Interested in Cambodia?
We'll send you updates with the latest deals, reviews and articles for Cambodia each week.
Topics include Things to Do, Dining Scene & more!
Dealing with U.S. Dollars & Riels
Riels and U.S. Dollars are both used in Cambodia. Make sure that your dollars are clean, with no marks and no tears. Most vendors in Southeast Asian countries prefer crispy new bills. Your bills may be rejected if they have marks or are too warn, or have tears, even the slightest tear.
Prices are both in United States Dollars and Riels. You can pay either in U.S. Dollars or Riels or a mix of U.S. Dollars and Riels.
If you pay in U.S. dollars you may be given change back in either U.S. Dollars (for the part greater than $1) and Riels (for the part less than $1). E.g. If you give a $5 bill to buy an item that cost $1.5 you will be given back $3 and the remaining in Riels.
Most small businesses, tuk tuk drivers and hotels currently use an exchange rate of 4000 riel to the dollar.
In some shops, notably minimarts and supermarkets 2 exchange rates are used within a same transaction:
- 1 USD = 4200 Riels
- 1 USD = 4000 Riels
Inflation has been quite steep in Cambodia, so check out the Riel/Dollar exchange rate before you go.
Hotels, apartments and restaurant food have all gone up in price significantly in the last year, but street food, alcohol and cigarettes have barely changed in price.
It is recommended to make small buys in Riels, for example going to markets to buy fruits. Paying in USD means you will lost a lot of cents.
While traveler's checks have become somewhat obsolete in many places due to the advent of ATM's, in Cambodia they are quite useful. You can cash U.S. dollar checks at most banks and money exchange places for a 2% charge, and get your money in U.S. dollars. This is no more expensive than using an ATM, once you figure in bank fees. Note that this is most useful if you can buy your checks without a commission, which some banks and other organizations (for example the AAA in the U.S. and Marks and Spencers in the UK) offer their customers.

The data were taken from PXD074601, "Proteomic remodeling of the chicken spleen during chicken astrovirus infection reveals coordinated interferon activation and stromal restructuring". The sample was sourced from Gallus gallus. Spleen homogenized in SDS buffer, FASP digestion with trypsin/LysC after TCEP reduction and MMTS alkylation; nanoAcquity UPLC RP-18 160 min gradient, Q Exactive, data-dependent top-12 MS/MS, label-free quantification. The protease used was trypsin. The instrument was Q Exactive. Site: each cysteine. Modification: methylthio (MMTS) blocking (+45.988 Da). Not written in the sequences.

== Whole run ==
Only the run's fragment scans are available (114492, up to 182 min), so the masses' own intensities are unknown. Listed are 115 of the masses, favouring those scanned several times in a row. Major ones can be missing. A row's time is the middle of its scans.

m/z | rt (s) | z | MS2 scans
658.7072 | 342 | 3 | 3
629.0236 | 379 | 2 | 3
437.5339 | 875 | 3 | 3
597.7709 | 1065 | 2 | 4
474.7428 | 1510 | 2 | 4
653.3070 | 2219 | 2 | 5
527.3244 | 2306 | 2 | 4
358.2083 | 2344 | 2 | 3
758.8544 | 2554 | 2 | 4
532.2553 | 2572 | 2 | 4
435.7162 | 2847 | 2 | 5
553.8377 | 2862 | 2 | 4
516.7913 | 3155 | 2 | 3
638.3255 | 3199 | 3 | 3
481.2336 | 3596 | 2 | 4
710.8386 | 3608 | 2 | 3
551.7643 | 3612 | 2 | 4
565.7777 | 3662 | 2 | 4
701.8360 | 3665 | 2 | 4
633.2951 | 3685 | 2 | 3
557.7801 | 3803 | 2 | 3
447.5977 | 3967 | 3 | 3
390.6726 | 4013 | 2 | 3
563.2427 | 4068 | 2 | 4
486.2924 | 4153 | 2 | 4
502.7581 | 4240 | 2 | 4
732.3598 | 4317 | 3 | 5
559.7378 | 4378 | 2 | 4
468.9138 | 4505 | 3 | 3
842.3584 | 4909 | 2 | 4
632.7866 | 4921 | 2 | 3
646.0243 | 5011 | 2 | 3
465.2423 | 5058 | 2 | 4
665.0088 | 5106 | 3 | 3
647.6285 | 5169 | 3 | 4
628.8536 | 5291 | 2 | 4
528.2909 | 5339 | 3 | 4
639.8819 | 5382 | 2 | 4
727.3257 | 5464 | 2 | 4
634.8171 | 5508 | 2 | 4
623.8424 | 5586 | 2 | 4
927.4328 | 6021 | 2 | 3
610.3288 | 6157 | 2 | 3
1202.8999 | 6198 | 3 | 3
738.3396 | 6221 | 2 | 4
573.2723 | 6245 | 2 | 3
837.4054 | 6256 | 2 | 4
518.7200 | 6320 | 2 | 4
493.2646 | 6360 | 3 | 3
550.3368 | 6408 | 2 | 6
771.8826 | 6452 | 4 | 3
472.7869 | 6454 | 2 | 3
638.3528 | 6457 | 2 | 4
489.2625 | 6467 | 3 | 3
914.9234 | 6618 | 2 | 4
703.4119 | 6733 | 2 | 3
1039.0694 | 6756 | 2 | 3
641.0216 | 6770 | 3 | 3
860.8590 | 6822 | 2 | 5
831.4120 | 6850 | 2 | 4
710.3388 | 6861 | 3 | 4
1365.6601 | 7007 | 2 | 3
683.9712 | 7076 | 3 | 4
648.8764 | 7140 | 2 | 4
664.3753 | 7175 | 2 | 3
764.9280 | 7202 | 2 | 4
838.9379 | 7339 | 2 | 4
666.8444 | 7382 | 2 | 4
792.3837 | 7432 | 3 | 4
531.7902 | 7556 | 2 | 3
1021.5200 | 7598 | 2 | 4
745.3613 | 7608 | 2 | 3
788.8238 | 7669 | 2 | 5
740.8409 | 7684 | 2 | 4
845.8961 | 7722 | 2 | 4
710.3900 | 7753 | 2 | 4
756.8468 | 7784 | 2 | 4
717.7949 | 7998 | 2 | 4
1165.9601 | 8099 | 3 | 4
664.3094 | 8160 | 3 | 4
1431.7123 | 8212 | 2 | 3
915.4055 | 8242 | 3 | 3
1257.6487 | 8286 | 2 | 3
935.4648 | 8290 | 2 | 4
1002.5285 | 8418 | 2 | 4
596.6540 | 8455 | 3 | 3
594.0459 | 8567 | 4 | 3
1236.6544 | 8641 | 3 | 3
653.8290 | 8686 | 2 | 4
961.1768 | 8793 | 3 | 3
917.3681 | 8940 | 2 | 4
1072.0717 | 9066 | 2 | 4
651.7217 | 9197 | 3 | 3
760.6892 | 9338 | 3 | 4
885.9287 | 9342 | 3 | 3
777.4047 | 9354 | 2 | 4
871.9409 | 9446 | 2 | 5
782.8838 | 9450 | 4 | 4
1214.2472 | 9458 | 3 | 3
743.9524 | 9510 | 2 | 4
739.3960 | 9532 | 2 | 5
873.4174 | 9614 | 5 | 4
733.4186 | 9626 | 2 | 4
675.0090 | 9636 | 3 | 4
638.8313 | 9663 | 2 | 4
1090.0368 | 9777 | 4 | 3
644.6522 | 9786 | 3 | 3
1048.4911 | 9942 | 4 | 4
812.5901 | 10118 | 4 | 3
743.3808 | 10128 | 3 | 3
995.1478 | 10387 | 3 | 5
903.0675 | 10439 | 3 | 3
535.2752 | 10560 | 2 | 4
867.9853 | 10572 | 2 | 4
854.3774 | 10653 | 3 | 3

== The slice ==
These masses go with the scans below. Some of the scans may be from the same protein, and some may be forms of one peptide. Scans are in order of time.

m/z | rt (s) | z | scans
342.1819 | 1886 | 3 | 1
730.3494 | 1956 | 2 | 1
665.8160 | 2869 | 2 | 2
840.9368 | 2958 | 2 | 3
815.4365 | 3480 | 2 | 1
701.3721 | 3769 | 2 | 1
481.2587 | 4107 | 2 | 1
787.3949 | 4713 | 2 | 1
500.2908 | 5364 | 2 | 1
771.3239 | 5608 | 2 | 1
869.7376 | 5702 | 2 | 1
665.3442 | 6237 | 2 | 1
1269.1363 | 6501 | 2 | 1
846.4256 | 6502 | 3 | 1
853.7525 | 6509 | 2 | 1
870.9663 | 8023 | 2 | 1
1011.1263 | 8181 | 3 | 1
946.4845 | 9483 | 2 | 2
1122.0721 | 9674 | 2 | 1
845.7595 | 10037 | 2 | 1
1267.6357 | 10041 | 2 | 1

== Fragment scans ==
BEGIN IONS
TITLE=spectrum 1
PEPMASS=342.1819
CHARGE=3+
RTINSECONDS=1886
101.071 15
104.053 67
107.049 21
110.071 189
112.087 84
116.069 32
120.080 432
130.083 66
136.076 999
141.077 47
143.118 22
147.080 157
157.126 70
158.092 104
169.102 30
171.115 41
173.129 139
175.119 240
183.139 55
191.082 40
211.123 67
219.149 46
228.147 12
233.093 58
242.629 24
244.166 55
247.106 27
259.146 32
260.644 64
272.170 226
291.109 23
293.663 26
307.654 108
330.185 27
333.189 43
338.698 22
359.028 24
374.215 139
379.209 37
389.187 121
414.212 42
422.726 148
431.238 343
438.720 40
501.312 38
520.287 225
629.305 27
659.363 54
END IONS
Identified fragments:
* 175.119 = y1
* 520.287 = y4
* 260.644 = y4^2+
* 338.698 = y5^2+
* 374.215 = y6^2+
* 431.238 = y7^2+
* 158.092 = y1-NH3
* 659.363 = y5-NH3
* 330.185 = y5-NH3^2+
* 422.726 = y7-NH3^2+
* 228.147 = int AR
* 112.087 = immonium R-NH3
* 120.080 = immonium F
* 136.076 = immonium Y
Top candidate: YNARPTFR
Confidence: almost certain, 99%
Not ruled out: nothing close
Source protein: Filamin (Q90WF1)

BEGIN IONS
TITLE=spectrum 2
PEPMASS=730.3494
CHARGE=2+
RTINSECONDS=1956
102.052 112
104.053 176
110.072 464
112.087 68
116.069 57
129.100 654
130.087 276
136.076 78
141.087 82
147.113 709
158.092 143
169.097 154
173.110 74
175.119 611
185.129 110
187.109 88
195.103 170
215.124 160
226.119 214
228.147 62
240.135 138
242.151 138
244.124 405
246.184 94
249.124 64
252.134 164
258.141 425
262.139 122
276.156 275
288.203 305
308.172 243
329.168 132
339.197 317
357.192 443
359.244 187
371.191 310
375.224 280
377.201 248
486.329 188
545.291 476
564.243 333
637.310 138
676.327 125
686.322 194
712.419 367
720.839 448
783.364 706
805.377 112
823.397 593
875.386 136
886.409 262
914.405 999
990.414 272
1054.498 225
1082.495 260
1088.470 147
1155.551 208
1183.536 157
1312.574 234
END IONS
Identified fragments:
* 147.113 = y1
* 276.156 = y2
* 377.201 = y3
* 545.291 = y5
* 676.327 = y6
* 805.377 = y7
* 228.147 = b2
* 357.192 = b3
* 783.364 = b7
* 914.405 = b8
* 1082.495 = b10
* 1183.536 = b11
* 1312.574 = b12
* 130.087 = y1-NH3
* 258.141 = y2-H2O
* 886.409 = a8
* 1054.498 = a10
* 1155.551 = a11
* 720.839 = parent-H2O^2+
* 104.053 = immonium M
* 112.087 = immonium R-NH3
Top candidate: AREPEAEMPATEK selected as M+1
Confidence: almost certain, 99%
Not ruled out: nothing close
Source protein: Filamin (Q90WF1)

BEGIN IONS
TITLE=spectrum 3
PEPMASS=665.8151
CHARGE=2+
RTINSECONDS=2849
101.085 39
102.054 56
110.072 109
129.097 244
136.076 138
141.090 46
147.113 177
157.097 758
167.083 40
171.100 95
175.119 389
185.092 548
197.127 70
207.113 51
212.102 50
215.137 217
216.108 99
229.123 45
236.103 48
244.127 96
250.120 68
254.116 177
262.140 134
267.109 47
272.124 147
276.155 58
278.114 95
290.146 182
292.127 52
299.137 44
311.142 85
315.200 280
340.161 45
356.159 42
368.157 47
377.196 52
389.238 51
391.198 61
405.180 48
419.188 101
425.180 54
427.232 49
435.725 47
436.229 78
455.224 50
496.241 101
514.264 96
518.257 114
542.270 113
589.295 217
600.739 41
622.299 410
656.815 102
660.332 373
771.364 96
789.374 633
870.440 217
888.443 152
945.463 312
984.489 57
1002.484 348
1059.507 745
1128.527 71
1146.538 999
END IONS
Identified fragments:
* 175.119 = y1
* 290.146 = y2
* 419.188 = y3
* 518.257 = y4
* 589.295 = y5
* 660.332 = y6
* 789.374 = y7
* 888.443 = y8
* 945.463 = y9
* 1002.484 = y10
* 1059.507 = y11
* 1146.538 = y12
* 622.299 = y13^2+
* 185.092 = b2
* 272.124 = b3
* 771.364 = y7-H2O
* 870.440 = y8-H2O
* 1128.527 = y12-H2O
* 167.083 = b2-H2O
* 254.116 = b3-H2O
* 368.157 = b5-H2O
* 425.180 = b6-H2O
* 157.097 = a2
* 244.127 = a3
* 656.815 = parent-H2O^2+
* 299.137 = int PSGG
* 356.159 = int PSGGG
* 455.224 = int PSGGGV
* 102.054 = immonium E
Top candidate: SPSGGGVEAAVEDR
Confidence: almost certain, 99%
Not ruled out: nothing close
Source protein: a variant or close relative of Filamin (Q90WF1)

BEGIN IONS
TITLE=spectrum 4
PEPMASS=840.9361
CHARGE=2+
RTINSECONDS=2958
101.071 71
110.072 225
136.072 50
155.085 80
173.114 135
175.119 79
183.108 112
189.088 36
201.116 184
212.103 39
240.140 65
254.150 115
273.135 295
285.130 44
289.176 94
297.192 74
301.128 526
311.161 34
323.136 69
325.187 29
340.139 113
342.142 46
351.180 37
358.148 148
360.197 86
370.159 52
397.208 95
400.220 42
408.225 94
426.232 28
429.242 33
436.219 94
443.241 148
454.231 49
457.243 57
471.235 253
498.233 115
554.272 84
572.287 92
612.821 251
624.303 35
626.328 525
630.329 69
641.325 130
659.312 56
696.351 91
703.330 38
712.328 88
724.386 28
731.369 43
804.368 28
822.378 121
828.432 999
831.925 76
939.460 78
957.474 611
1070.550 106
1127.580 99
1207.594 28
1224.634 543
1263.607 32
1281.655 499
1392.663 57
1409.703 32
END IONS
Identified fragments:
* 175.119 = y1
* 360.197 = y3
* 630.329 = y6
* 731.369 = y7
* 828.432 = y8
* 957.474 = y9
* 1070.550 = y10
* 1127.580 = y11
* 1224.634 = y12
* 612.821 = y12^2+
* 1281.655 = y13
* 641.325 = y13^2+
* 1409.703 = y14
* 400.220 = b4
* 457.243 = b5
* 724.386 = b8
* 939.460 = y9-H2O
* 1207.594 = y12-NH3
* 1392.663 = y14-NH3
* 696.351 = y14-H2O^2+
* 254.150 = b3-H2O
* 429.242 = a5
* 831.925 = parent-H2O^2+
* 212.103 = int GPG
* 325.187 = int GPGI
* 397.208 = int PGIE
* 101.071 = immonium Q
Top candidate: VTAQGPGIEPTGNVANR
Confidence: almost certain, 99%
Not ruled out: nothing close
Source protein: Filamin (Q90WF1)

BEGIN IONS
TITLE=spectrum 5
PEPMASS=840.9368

In some areas (such as Sihanoukville) you may find Western Union Offices have a daily limit of $300 per customer, so make sure you take some smaller denomination travellers cheques. Banks normally will change whatever amount you like.
Beware of ATM fees. Current charges are about $4 for using a foreign ATM card in a Cambodian bank plus whatever your bank charges for foreign use.. However, if you have a visa debit card, you should be able to use Canadia Bank ATMs for free. Branches in Sorya Mall and check their website for others. Some visa debit cards may still be charged, depending on your bank but you will be warned before the transaction is complete.
You can also use a Visa debit card in some banks over the counter to withdraw as much as you like, subject to available funds. In this case their is normally a fee of 1% or $5, whichever is the greater. The exchange rate used will be set by your bank, normally thevisa rate which you can check online on the visa website.
Banks here are good. If for any reason you wish to set up a bank account in Cambodia, ACLEDA Bank is well recommended. Dutch owned, and plugged into the global banking system (great if you are sending money transfers to Cambodia) the bank has an ethos of supporting small business and the community. It is widely regarded amongst the Asian banking community is a good high service, ethical establishment. However it may pay to shop around. The ANZ offers good service though slightly steeper requirements in terms of setting up a local account - and these are not the only two Western banks by any means. Do ask about their fee structures because they appear to be somewhat different from those in the West; for example charging a fee for money that arrives in these accounts. Their fee structure may reflect the fact that they cannot earn much money from relatively small transaction by locals. Canadia bank seems to be growing very fast and there are now branches almost everywhere.
For wiring money, there's are Western Union offices everywhere (they cash Travellers Cheques also) but in general terms WU is a very expensive way to send money. They take a big margin compared to the banks, and their exchange rates are also less favourable. Still, if you're stuck in Siem Reap and need your family as a lifeline - this might be the quickest way to go. Western Union transfers are instant while international bank transfers take 2-4 working days. If you need money sent to you then it is far cheaper to get the sender to do the transaction online at the Western Union website. The fees are much less than those charged by Western Union Agents. MoneyGram is also widely available but it is more expensive.
Credit cards are accepted at very few places. Malls, grocery stores, larger stores and more expensive restaurants will accept credit cards. However, make sure that your credit card is signed with your name. If you put "Please see ID" instead of signing your card, you may run into issues.